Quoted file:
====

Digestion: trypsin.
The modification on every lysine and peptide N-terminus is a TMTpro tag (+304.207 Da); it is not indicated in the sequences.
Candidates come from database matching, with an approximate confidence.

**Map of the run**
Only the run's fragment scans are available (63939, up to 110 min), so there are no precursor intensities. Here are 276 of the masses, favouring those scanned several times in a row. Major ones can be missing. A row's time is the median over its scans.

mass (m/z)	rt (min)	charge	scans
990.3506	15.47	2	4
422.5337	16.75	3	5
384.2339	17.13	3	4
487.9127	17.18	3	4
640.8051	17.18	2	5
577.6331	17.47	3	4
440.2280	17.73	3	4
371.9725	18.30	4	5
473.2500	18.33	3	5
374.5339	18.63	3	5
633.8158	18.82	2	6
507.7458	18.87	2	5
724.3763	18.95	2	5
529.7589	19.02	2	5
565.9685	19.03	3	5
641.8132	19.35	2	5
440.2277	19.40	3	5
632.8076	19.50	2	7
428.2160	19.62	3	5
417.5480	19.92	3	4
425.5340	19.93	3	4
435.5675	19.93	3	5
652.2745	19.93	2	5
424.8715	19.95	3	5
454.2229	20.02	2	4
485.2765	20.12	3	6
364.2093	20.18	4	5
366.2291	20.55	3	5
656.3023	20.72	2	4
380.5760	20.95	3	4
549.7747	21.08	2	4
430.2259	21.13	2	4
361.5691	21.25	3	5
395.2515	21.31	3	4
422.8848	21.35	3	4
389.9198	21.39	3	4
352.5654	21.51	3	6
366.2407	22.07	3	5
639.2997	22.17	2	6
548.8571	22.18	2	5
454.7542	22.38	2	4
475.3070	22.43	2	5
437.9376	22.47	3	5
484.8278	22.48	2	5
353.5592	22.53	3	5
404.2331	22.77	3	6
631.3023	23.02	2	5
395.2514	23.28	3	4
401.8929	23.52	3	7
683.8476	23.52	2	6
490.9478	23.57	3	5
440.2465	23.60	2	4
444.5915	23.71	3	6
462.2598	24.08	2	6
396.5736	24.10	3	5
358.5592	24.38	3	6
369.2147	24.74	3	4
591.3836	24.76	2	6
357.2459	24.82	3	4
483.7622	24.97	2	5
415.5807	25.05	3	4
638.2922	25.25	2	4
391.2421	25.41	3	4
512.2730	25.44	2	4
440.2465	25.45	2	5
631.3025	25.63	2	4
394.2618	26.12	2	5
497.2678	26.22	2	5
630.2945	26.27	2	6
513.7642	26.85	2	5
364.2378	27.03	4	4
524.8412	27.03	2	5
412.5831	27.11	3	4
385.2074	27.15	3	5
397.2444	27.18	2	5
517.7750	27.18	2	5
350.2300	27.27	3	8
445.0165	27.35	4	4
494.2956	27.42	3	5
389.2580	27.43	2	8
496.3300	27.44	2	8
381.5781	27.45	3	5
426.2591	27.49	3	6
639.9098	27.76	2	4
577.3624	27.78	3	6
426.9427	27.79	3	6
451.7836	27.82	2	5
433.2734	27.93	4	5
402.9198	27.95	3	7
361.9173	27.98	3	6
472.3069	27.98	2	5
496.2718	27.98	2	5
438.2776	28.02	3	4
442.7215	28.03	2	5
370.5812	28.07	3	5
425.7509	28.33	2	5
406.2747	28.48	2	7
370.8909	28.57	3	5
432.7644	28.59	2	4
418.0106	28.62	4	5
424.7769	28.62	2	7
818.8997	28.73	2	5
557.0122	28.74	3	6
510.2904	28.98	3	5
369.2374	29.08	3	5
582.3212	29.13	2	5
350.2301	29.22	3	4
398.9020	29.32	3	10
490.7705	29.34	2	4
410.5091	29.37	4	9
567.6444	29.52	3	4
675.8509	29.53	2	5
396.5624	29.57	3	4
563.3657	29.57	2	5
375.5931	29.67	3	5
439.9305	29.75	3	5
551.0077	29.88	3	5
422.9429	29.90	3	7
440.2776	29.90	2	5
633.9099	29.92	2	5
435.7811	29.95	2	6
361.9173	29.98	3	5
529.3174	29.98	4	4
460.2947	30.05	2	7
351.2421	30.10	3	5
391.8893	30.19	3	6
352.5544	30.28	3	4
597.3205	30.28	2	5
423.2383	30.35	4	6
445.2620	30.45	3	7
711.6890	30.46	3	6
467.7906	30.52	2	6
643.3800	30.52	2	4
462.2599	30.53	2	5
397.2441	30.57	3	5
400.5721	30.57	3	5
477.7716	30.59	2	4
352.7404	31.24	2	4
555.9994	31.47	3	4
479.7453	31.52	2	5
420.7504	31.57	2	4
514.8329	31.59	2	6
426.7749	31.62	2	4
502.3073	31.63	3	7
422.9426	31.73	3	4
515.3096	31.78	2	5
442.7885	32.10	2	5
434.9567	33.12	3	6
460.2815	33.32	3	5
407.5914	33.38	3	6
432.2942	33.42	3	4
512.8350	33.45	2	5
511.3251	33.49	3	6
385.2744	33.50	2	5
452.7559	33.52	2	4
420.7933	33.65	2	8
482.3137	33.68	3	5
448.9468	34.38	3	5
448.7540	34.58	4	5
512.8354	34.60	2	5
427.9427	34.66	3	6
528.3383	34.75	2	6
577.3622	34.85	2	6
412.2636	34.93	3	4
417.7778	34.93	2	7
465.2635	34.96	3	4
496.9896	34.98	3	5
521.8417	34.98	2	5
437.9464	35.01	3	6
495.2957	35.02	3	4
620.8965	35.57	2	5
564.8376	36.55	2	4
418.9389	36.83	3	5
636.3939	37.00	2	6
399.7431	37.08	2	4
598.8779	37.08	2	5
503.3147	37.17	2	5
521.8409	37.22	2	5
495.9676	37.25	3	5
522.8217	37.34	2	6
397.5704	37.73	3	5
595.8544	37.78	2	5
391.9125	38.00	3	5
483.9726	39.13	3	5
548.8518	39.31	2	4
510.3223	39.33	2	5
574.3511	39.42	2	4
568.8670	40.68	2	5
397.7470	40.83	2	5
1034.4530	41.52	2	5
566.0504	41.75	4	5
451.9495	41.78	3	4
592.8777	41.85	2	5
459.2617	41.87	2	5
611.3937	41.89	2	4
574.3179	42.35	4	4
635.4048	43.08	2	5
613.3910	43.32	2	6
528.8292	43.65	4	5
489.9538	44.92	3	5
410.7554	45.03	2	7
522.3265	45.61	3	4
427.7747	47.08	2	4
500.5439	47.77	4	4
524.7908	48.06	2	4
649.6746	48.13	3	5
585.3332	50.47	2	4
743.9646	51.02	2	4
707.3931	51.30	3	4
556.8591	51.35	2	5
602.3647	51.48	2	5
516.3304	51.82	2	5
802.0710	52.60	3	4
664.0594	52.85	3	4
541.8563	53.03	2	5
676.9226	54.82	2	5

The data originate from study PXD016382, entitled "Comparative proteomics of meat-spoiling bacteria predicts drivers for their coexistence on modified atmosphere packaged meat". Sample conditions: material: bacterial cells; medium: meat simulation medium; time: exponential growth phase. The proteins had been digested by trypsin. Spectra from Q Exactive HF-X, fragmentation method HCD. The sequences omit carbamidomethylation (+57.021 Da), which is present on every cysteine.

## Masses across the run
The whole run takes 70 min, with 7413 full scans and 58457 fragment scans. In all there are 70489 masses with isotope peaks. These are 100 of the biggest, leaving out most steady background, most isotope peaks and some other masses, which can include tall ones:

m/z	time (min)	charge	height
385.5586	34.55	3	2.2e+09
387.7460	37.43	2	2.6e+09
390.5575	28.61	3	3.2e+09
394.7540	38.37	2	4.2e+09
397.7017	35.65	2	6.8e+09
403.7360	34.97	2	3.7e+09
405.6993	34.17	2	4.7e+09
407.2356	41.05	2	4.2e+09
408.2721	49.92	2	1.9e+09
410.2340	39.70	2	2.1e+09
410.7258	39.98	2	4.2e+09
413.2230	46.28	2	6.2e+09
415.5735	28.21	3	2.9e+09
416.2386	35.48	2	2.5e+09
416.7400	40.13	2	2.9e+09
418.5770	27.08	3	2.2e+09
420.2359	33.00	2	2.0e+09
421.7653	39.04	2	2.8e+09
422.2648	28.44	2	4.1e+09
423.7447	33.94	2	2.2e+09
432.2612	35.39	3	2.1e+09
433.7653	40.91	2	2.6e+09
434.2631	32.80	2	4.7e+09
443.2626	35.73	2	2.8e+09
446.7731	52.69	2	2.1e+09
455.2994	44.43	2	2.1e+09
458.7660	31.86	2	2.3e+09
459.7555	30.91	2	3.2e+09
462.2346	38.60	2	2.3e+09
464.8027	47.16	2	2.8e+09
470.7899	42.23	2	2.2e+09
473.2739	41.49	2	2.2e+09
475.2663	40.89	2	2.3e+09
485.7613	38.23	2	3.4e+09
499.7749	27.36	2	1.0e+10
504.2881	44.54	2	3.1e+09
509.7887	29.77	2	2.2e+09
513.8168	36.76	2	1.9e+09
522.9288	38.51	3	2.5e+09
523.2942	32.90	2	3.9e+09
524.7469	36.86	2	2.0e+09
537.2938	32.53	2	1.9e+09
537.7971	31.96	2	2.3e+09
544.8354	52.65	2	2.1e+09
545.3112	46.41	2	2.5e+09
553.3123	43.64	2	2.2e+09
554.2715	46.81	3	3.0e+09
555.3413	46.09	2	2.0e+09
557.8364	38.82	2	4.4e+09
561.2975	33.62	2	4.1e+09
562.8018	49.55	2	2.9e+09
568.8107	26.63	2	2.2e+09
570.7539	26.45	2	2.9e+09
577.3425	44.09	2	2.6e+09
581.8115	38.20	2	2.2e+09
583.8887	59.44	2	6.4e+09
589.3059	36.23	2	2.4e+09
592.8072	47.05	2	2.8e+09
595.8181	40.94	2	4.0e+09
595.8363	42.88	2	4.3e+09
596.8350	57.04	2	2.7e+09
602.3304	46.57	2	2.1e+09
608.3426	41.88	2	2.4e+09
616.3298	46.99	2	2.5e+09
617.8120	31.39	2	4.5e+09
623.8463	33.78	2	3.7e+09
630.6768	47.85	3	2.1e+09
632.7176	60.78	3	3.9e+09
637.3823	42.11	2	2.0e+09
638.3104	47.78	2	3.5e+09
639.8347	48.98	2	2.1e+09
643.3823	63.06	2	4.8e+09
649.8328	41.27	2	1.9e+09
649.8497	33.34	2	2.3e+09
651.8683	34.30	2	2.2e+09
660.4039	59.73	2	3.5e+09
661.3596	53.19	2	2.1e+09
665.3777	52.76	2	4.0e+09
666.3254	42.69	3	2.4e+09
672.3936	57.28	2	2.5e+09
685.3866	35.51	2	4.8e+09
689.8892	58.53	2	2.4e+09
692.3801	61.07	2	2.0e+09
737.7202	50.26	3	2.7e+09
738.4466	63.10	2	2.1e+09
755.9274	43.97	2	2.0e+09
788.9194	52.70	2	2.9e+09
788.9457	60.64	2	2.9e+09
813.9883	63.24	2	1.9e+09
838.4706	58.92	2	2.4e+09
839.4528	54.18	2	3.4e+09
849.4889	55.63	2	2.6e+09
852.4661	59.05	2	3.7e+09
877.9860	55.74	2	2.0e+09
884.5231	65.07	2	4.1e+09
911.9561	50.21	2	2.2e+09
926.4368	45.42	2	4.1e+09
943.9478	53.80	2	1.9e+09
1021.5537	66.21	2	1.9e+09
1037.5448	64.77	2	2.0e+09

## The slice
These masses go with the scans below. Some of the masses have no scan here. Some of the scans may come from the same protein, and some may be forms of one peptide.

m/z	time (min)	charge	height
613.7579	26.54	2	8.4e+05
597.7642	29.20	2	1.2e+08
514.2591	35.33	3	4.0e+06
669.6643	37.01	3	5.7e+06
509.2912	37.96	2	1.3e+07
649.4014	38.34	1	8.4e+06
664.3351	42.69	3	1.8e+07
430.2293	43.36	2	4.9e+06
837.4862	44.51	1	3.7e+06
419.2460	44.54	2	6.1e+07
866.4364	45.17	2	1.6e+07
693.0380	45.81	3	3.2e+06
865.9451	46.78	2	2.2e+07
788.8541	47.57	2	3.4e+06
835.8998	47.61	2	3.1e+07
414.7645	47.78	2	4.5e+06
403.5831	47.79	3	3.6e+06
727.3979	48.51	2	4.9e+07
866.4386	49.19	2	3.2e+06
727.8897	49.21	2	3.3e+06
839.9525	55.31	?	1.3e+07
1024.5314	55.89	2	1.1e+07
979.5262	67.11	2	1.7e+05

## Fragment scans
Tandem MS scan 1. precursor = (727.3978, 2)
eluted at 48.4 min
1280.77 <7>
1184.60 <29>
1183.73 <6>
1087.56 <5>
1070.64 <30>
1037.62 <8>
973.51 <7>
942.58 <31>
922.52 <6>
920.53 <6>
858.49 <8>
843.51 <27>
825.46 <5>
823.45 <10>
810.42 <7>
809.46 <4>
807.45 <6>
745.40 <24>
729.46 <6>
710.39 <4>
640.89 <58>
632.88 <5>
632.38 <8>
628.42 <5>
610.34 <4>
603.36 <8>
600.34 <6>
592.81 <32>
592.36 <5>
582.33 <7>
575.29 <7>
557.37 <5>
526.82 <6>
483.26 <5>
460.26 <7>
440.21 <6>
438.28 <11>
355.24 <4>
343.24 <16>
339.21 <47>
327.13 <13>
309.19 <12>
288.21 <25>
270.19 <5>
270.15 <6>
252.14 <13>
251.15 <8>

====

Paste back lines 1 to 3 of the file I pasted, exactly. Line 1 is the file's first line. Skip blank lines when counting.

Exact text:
Digestion: trypsin.
The modification on every lysine and peptide N-terminus is a TMTpro tag (+304.207 Da); it is not indicated in the sequences.
Candidates come from database matching, with an approximate confidence.